Three reviews to determine Pakistan’s place on FATF list

Updated August 21, 2019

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Three separate evaluations currently in progress will determine Pakistan’s possible exit from the grey list of the Financial Action Task Force (FATF) by the mid of October. — FSC.go.kr/File
Three separate evaluations currently in progress will determine Pakistan’s possible exit from the grey list of the Financial Action Task Force (FATF) by the mid of October. — FSC.go.kr/File

ISLAMABAD: Three separate evaluations currently in progress will determine Pakistan’s possible exit from the grey list of the Financial Action Task Force (FATF) by the mid of October.

A senior government official told Dawn that Asia-Pacific Group — the regional affiliate of the FATF — was currently conducting in Canberra (Australia) five-year mutual evaluation of Pakistan’s progress on upgrading its systems in all areas of financial and insurance services and sectors.

Read: FATF compliance will require all-out effort

This round is not directly linked to Pakistan’s performance on its highest level commitments with the FATF on money laundering and terror-financing, but its assessment report can indirectly impact the country’s position to move out of the grey list. The assessments, represented from Pakistan by State Bank of Pakistan Governor Baqir Reza, will conclude on Aug 23.

Pakistan has submitted its compliance report on 27-point action plan committed with the FATF to the APG, which is reviewing its compliance on about seven areas mostly relating to financial and insurance services and facilities as part of an ongoing five-year review cycle. These areas cover safeguards against money laundering and terror financing by banned outfits and non-government entities through banking and non-banking jurisdictions, capital markets, corporate and non-corporate sectors like chartered accountancy, financial advisory services, cost and management accountancy firm, jewellers and similar related services.

The official explained that the five-year review by the APG, which had been under way for nearly two years, would conclude on Aug 23. As part of this process, he added, the countries were given future targets in view of changing technologies, practices and latest techniques and scopes.

This will be followed by another round of mutual evaluations by the APG starting September 5 in Bangkok (Thailand) that would become a key basis of Pakistan’s final review by the FATF at its plenary and working group meetings scheduled for Oct 13-18 in Paris.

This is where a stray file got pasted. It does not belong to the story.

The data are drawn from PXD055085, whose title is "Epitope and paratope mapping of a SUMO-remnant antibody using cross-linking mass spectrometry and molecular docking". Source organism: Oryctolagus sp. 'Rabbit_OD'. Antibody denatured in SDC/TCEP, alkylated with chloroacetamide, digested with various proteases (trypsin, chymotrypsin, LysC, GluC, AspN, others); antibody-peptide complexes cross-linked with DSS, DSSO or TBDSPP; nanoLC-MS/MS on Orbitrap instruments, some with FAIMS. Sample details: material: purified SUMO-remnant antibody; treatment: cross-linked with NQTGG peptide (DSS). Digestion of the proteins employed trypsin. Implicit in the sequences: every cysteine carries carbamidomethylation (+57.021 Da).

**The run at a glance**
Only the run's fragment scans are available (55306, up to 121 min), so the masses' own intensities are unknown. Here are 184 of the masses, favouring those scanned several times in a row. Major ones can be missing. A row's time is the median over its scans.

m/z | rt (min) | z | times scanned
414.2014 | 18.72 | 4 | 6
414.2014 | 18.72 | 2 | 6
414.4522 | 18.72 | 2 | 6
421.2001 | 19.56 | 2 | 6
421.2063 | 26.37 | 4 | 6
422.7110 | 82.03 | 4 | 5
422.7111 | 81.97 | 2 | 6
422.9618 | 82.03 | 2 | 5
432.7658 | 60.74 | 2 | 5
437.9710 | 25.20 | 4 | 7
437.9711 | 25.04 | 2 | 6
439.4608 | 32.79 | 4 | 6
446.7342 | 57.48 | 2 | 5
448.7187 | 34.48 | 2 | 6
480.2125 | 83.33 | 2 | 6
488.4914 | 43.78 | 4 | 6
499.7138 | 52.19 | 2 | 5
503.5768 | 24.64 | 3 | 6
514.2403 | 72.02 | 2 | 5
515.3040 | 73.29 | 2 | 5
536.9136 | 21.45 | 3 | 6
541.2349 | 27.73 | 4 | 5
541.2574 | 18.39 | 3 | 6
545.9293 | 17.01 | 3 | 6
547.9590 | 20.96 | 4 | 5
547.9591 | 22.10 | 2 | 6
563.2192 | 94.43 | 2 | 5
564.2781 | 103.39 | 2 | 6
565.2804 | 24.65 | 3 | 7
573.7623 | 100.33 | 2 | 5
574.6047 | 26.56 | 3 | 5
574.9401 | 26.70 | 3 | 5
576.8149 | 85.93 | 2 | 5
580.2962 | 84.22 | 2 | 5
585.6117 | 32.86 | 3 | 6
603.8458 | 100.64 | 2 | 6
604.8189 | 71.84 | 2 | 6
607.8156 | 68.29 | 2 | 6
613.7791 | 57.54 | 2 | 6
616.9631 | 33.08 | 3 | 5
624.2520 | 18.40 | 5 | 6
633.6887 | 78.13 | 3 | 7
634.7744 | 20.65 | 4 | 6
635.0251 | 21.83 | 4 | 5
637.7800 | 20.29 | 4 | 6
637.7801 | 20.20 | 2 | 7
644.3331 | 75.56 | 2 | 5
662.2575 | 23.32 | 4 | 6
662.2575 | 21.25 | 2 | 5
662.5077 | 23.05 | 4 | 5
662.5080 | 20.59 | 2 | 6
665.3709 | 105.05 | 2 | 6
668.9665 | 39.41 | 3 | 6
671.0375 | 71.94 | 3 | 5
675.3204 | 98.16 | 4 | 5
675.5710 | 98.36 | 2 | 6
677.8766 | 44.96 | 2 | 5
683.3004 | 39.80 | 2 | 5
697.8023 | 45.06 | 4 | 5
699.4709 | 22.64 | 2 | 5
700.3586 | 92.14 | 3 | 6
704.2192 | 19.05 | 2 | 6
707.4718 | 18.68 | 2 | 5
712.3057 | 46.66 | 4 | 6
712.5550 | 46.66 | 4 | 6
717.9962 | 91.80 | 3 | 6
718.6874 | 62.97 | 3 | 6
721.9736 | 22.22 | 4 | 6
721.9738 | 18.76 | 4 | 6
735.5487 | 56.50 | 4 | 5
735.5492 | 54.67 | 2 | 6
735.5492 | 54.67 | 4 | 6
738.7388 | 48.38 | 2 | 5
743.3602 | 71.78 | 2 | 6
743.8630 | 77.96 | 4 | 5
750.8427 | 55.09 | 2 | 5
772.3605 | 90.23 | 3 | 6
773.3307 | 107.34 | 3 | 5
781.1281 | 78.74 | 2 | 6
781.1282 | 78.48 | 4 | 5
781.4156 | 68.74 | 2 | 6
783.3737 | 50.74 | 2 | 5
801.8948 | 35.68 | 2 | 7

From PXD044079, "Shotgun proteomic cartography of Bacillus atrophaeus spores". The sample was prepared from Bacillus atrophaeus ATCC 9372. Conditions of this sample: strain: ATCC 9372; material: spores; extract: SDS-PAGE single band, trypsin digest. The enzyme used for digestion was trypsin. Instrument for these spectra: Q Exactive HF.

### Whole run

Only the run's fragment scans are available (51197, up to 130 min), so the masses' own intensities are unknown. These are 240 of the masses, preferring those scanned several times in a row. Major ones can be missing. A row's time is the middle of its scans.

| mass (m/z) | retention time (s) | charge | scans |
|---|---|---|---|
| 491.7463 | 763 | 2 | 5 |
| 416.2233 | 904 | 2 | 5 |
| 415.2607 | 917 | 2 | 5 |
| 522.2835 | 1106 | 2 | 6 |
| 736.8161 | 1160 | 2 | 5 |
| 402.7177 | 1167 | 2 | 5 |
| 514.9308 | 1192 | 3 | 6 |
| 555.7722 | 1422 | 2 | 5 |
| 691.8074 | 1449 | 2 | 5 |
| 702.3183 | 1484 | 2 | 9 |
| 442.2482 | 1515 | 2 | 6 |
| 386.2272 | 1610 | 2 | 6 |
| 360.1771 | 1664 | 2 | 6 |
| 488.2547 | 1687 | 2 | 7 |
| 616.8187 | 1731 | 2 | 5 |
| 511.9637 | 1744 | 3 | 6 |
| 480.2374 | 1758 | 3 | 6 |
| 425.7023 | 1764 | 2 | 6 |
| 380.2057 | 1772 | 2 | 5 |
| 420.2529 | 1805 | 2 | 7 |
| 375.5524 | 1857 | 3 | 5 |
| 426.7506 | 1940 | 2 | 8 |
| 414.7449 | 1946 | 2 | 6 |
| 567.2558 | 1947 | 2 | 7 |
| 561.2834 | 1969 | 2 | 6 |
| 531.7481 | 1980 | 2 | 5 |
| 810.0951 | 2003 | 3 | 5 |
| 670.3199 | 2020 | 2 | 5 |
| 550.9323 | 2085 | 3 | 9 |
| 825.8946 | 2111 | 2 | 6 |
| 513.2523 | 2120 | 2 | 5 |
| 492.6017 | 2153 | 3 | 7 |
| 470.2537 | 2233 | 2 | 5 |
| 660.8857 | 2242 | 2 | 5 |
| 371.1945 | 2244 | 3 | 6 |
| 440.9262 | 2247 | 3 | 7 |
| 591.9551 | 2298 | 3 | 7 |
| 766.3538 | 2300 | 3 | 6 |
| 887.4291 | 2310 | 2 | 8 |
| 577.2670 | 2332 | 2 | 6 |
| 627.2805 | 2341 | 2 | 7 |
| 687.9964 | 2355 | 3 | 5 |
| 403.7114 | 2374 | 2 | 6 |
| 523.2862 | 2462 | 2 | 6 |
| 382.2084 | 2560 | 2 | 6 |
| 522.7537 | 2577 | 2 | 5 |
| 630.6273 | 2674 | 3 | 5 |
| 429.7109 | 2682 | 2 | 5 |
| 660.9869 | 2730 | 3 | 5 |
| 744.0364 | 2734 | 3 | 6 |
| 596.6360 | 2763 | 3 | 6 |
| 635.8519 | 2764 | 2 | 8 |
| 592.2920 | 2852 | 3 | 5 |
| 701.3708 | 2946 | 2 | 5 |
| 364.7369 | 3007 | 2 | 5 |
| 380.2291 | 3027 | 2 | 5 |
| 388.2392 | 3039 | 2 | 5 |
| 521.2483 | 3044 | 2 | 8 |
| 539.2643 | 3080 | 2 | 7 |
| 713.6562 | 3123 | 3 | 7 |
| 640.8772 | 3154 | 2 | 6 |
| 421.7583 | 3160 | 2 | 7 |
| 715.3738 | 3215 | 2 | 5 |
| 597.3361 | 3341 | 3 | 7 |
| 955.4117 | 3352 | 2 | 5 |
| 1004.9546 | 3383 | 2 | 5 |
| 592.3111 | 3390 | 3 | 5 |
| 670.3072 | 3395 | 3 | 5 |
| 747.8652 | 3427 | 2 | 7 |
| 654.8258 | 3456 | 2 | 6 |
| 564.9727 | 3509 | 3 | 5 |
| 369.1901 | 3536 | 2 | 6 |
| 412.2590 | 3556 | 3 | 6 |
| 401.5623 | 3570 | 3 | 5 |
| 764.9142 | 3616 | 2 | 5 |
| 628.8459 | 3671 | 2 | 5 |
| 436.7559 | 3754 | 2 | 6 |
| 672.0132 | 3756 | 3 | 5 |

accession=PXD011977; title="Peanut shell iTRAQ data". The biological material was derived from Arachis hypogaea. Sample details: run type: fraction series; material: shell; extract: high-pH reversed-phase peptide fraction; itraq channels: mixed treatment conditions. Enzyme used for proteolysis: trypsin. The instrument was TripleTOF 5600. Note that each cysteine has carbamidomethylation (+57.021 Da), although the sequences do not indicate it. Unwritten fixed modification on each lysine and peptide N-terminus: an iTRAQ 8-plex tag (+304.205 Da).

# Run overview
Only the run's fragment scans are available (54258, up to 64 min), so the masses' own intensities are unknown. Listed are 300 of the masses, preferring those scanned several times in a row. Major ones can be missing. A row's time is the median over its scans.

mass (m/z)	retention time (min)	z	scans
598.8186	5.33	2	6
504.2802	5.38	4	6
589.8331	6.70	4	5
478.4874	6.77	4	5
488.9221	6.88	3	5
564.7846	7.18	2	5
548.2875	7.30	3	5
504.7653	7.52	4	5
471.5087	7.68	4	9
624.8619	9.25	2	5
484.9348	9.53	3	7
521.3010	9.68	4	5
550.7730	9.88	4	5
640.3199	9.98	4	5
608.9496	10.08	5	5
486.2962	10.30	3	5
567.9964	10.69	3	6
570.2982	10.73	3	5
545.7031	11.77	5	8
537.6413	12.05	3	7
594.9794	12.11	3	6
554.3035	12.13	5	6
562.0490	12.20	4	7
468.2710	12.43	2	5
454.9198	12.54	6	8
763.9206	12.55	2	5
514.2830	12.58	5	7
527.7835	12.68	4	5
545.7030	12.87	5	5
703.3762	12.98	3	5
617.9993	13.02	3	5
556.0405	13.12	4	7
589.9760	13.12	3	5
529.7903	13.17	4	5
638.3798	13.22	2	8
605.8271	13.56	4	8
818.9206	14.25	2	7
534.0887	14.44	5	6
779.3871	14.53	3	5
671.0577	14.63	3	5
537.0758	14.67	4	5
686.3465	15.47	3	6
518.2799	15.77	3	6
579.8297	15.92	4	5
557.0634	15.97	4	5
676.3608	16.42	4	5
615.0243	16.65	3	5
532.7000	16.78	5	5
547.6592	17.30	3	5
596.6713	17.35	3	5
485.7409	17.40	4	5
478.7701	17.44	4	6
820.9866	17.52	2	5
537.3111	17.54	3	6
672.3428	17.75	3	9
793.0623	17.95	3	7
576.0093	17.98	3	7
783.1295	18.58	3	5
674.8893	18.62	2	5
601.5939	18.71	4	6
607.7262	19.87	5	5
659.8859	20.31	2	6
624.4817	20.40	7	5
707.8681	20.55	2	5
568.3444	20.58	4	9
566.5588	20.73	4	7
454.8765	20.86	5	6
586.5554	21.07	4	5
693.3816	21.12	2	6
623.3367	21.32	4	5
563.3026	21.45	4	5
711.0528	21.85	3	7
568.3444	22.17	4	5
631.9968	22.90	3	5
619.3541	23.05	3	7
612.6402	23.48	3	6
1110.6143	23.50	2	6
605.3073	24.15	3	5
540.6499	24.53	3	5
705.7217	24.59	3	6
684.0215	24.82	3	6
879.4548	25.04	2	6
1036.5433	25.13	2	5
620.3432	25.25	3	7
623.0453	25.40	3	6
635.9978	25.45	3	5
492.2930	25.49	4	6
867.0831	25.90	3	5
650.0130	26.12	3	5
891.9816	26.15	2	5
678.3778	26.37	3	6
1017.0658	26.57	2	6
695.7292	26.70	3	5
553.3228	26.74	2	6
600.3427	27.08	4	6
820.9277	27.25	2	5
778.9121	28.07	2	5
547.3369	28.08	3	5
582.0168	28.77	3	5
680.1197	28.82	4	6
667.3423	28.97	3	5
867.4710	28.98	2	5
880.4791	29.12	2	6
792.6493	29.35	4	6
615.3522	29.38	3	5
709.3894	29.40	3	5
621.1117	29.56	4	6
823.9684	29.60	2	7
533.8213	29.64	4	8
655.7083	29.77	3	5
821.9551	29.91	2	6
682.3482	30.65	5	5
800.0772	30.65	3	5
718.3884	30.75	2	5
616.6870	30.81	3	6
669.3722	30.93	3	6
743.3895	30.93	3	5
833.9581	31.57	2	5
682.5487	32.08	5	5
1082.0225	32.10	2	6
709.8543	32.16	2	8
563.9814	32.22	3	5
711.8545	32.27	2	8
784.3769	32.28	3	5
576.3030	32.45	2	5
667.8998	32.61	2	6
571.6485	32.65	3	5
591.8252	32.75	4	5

The Paris plenary will also take up a separate assessment by the United States Treasury Department regarding Pakistan’s compliance with global commitments against money laundering and terror financing.

The official said the US had taken a supportive stance towards Pakistan in recent months following engagements at the highest political and collaborative approach towards Afghan peace process. He said at least five consultants engaged by the World Bank, the US authorities and other international agencies were helping the key stakeholders, including Securities and Exchange Commission of Pakistan (SECP), National Counter-Terrorism Authority (NACTA), State Bank of Pakistan (SBP) and Federal Board of Revenue (FBR), to take actions and formulate reports keeping in mind the international perspective and come up to the FATF standards.

During a recent visit, a US delegation led by Ambassador Alice G. Wells, Acting Assistant Secretary of State for the Bureau of South and Central Asian Affairs, had also advised Pakistan to show tangible actions against banned organisations and their leaderships to pacify more countries towards supporting its case to move out of the FATF grey list.

The official said Pakistan had made significant progress in this regard over the past one year. The National Assembly’s Standing Committee on Finance had cleared two critical bills relating to amendments in Foreign Exchange Regulations and anti-money laundering law, but the US, APG and FATF expected Pakistan to ensure these drafts attain the finality as laws, properly passed by the parliament, before the Oct 13-18 plenary.

Published in Dawn, August 21st, 2019